10 Characteristics of Fungi

10 Characteristics of FungiFungi are organisms that are part of the Fungi Kingdom, which includes species such as mushrooms, molds, wood ears and yeasts. Despite their sessile shape and appearance with some plants, these organisms are quite different from the Plant Kingdom.

Characteristics

Heterotrophic organisms

All fungi are heterotrophic, that is, unlike plants, they are not capable of producing their own food, feeding by absorption.

Eukaryotic organisms

In addition to being heterotrophic, fungi are eukaryotic organisms and can be unicellular, as in the case of yeast, or multicellular, such as mushrooms. The latter form filaments that are called hyphae .

Structure

The set of hyphae forms the mycelium, which can grow up to a kilometer in length in 24 hours. In some species, hyphae can form special structures called fruiting bodies. These bodies can be seen in mushrooms and wood ears.

The hyphae can be aseptate or septate. Aseptate or coenocytic hyphae are continuous filaments filled with cytoplasmic material and with a large number of nuclei. Septate hyphae, as their name indicates, have septa that form compartments that contain one to two nuclei. In the middle portion of the septum, there is an opening that allows cytoplasmic communication.

The cell wall of fungal cells is made up of chitin, a substance also found in the exoskeleton of arthropods. Their cells, in the vast majority of groups, are characterized by the absence of cilia and flagella, being, therefore, immobile. The movement of spores, the main form of reproduction, is produced only by wind, water or living beings.

Classification

Fungi can be classified into four main divisions: Chytridiomycota, Zygomycota, Ascomycota, Basidiomycota .

  • The division Chytridiomycota has representatives with cells that have flagella in at least one stage of the life cycle.
  • The Zygomycota division presents, in most of its representatives, coenocytic hyphae.
  • The Ascomycota division is the largest group of fungi, it has dry hyphae and forms a structure called ascus where spores are formed.
  • The Basidiomycota division presents the majority of macroscopic fungi (like mushrooms) as representatives and stands out for the production of the basidium, a spore-producing structure, in addition to having septate hyphae.

Importance

Fungi have a very important ecological role played by some bacteria: decomposition. Despite its importance in the nutrient cycle, this characteristic directly affects man’s economic interests, which end up being harmed by the rotting of various products, mainly food. Species that feed on the remains of other living beings are called saprobic species.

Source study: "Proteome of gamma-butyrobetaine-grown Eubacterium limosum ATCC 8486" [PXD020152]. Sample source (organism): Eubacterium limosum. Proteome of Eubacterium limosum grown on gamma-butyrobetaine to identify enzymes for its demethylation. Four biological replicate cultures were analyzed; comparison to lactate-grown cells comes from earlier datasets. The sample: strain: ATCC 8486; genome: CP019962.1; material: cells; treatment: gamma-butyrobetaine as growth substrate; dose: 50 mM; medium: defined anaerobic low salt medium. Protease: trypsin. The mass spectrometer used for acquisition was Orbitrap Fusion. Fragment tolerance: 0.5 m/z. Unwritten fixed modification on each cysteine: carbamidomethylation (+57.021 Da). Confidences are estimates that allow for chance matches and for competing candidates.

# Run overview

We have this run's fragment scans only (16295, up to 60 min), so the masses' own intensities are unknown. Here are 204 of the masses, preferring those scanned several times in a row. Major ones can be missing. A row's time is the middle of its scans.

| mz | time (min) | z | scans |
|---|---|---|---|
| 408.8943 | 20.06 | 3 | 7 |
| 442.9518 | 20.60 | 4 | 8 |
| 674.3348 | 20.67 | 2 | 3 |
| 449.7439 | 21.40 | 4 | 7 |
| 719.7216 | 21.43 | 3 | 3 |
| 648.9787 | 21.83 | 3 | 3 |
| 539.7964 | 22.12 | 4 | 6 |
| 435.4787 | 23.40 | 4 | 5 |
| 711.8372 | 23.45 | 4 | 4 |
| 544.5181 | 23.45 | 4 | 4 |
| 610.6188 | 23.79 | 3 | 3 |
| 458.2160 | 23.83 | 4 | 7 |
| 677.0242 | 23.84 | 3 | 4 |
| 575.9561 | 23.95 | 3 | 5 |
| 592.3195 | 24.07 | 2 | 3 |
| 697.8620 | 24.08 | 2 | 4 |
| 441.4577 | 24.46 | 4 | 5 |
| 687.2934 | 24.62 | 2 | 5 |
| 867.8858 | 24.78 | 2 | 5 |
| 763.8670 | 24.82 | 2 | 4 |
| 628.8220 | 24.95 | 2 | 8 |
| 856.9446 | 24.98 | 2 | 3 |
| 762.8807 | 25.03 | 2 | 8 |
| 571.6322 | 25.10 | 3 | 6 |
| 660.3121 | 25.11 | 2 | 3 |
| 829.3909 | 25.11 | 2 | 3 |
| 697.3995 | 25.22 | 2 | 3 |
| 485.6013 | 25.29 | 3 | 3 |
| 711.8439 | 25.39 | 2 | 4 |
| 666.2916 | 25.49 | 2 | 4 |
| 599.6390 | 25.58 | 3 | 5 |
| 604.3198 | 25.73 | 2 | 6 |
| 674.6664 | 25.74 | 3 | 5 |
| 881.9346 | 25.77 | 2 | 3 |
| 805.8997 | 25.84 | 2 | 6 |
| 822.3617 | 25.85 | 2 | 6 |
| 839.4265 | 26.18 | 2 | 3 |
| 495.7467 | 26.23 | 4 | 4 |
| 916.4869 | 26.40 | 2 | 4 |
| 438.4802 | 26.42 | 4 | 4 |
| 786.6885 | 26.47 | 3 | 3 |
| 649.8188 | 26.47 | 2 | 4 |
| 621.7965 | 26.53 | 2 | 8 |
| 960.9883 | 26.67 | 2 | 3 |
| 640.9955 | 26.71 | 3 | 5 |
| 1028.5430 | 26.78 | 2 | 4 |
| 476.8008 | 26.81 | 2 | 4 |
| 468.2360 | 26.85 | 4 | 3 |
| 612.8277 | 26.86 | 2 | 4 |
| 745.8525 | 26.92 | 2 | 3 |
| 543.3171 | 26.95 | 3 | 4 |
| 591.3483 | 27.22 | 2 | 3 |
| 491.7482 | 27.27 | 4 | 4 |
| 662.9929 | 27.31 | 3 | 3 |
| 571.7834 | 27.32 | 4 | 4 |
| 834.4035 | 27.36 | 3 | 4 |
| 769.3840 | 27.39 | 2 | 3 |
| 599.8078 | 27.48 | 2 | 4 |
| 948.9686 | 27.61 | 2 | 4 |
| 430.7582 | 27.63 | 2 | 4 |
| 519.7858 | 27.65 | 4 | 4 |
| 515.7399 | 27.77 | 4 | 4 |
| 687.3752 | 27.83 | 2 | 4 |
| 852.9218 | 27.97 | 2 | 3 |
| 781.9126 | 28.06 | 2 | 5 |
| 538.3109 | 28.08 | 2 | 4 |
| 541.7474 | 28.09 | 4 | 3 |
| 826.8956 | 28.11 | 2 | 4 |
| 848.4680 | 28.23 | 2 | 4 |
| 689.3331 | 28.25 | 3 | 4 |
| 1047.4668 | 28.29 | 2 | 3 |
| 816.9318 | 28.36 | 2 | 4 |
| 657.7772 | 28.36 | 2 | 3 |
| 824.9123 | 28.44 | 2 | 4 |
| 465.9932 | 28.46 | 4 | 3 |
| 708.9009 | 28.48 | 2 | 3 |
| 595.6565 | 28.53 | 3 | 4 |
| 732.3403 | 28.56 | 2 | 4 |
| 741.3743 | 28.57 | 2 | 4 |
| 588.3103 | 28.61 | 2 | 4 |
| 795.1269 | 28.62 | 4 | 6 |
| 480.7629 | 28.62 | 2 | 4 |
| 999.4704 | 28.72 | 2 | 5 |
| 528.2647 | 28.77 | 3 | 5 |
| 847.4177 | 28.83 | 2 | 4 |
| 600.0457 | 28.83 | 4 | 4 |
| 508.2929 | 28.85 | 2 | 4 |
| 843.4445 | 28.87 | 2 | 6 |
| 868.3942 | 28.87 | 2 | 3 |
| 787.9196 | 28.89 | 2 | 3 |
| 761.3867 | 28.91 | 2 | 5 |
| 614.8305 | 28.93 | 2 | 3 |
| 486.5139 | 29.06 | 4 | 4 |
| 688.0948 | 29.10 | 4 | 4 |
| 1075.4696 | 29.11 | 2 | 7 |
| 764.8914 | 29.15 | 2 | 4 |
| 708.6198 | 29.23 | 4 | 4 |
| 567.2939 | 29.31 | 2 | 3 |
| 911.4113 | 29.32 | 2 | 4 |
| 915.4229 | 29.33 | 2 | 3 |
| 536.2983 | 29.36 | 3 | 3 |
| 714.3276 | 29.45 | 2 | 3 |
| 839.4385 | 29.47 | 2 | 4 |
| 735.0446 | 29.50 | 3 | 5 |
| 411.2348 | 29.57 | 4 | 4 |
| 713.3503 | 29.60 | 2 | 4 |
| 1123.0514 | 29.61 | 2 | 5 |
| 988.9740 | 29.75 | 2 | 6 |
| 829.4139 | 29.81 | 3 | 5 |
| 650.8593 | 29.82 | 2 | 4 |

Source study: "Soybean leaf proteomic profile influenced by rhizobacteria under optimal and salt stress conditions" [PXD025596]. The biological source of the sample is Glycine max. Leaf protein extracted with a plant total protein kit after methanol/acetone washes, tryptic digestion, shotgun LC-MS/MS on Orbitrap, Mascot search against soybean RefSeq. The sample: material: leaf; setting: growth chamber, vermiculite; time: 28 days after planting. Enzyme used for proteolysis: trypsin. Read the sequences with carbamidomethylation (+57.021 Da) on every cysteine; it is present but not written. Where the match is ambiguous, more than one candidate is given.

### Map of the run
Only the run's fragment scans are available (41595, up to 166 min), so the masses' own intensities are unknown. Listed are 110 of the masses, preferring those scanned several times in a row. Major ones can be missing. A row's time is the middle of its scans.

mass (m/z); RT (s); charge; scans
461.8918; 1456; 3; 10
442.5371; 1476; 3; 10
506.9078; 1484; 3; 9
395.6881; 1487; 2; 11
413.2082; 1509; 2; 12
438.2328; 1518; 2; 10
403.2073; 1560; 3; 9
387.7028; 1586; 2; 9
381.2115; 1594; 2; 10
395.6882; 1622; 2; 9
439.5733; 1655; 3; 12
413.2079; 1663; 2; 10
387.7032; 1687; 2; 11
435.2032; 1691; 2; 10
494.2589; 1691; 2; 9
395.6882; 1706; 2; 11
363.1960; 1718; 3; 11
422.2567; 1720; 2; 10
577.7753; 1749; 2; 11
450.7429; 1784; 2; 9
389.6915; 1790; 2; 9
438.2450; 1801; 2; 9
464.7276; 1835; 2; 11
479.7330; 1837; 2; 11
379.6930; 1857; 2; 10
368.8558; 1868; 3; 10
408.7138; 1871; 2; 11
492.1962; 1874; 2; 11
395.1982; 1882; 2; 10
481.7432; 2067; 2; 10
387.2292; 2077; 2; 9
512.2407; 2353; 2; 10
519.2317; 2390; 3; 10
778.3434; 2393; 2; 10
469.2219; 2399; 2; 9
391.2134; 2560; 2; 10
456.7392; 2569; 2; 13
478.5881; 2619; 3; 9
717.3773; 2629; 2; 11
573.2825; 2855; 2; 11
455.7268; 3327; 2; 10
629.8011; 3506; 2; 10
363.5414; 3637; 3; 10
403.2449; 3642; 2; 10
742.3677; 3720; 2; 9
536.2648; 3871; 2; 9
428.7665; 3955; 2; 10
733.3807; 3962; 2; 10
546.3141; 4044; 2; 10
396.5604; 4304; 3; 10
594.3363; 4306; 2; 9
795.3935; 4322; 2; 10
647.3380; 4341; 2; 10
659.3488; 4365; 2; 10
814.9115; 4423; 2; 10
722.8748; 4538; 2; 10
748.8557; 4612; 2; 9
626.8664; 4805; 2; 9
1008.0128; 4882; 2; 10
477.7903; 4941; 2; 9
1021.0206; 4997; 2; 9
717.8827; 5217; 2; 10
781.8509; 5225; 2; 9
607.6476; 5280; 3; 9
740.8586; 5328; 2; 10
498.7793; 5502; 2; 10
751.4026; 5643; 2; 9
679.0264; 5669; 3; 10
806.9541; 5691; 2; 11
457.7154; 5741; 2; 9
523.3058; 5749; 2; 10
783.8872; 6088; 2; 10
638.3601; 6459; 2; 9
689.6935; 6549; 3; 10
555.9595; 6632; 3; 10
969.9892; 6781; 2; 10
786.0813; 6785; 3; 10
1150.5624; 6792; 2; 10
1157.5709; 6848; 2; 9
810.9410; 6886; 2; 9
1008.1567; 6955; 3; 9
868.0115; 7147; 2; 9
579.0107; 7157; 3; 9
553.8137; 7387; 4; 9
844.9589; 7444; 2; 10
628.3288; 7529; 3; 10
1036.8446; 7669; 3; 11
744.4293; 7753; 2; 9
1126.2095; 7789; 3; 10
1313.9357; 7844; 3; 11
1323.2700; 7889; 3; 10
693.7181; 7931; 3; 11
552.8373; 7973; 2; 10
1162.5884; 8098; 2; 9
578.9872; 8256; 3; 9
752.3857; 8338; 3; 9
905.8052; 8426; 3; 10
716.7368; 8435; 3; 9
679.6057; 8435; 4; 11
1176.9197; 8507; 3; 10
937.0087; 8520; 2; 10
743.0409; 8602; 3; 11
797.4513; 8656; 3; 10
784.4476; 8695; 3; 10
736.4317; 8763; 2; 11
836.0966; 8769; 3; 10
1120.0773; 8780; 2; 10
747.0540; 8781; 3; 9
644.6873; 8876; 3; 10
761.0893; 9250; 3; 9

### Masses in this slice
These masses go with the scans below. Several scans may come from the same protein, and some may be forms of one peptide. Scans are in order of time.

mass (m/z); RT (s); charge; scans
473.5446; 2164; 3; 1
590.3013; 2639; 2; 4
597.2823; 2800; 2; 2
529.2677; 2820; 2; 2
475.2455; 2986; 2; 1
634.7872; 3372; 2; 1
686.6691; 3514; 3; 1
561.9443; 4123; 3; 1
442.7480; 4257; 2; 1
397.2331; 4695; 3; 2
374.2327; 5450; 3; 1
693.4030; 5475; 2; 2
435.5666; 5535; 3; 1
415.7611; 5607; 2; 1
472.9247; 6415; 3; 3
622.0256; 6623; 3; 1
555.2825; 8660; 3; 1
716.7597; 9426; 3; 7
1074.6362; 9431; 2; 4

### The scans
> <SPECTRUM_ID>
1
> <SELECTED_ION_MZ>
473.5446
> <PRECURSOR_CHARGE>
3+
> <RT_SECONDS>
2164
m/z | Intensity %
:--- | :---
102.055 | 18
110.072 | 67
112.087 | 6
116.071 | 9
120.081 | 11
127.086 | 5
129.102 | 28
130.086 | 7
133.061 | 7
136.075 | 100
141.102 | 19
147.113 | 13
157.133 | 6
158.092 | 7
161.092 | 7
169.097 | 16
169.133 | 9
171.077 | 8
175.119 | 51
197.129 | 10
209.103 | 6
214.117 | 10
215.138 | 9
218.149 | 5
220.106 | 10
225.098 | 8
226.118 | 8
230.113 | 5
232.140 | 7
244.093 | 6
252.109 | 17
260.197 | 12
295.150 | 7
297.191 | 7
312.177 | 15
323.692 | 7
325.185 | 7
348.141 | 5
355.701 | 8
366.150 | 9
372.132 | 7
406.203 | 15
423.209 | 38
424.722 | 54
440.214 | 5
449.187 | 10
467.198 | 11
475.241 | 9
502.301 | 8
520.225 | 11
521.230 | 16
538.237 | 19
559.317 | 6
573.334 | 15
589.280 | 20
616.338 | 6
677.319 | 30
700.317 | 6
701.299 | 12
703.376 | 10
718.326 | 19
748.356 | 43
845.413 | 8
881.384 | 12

In addition to being decomposers, fungi stand out for their mutualism in the formation of lichens and mycorrhizae. Lichens are formed by the association, mainly, of ascomycetes with green algae or cyanobacteria.

In this association both benefit, since the fungus protects the algae or cyanobacteria against dryness and they offer it organic matter. Mycorrhizae are associations between fungi and plant roots. In these cases, the fungi help the plant obtain nutrients, such as phosphorus, and the plants, in turn, provide organic carbon to the fungi.

Applications

Economically, mushrooms are used for various functions. Yeasts, for example, are used in the manufacture of bread, wine and beer thanks to their fermentation capacity. There are also edible mushrooms, such as the champignon. Some fungi are even used in the manufacture of antibiotics, such as Penicillium used in the production of penicillin and to replenish the intestinal flora.

Some fungi are parasites and can cause diseases, which are generically called mycoses. Among the main mycoses, we can mention pityriasis versicolor, athlete’s foot and candidiasis.

Characteristics (summary)

  • All fungi are heterotrophic.
  • Fungi are eukaryotic beings and can be unicellular or multicellular.
  • Fungi can be classified into four main divisions: Chytridiomycota, Zygomycota, Ascomycota, Basidiomycota.
  • Mushrooms have a very important ecological role.
  • Fungi stand out for their mutualism in the formation of lichens and mycorrhizae.
  • They can reproduce sexually or asexually.
  • They develop mainly in places with a large presence of organic material and humidity. The absence of light also makes it easier for fungi to develop.
  • They can be multicellular (composed of more than one cell) or unicellular (composed of a single cell). Multicellular fungi, which are the majority, have a stem called mycelium. This mycelium is made up of filaments (hyphae).
  • Mushrooms do not have chlorophyll.
  • The nutrition of fungi is heterotrophic, that is, the nutrients they need to live are obtained through organic matter. However, fungi do not ingest organic matter, but rather obtain their nutrients through an absorption process.
  • Digestion takes place outside the body, that is, they release enzymes that digest organic matter and after this process the nutrients are absorbed.
  • Reproduction through spores is also very common in several fungal species.
  • They have the ability to store reserve material which, like many animals, is glycogen.
  • Economically, mushrooms are used for various functions and applications.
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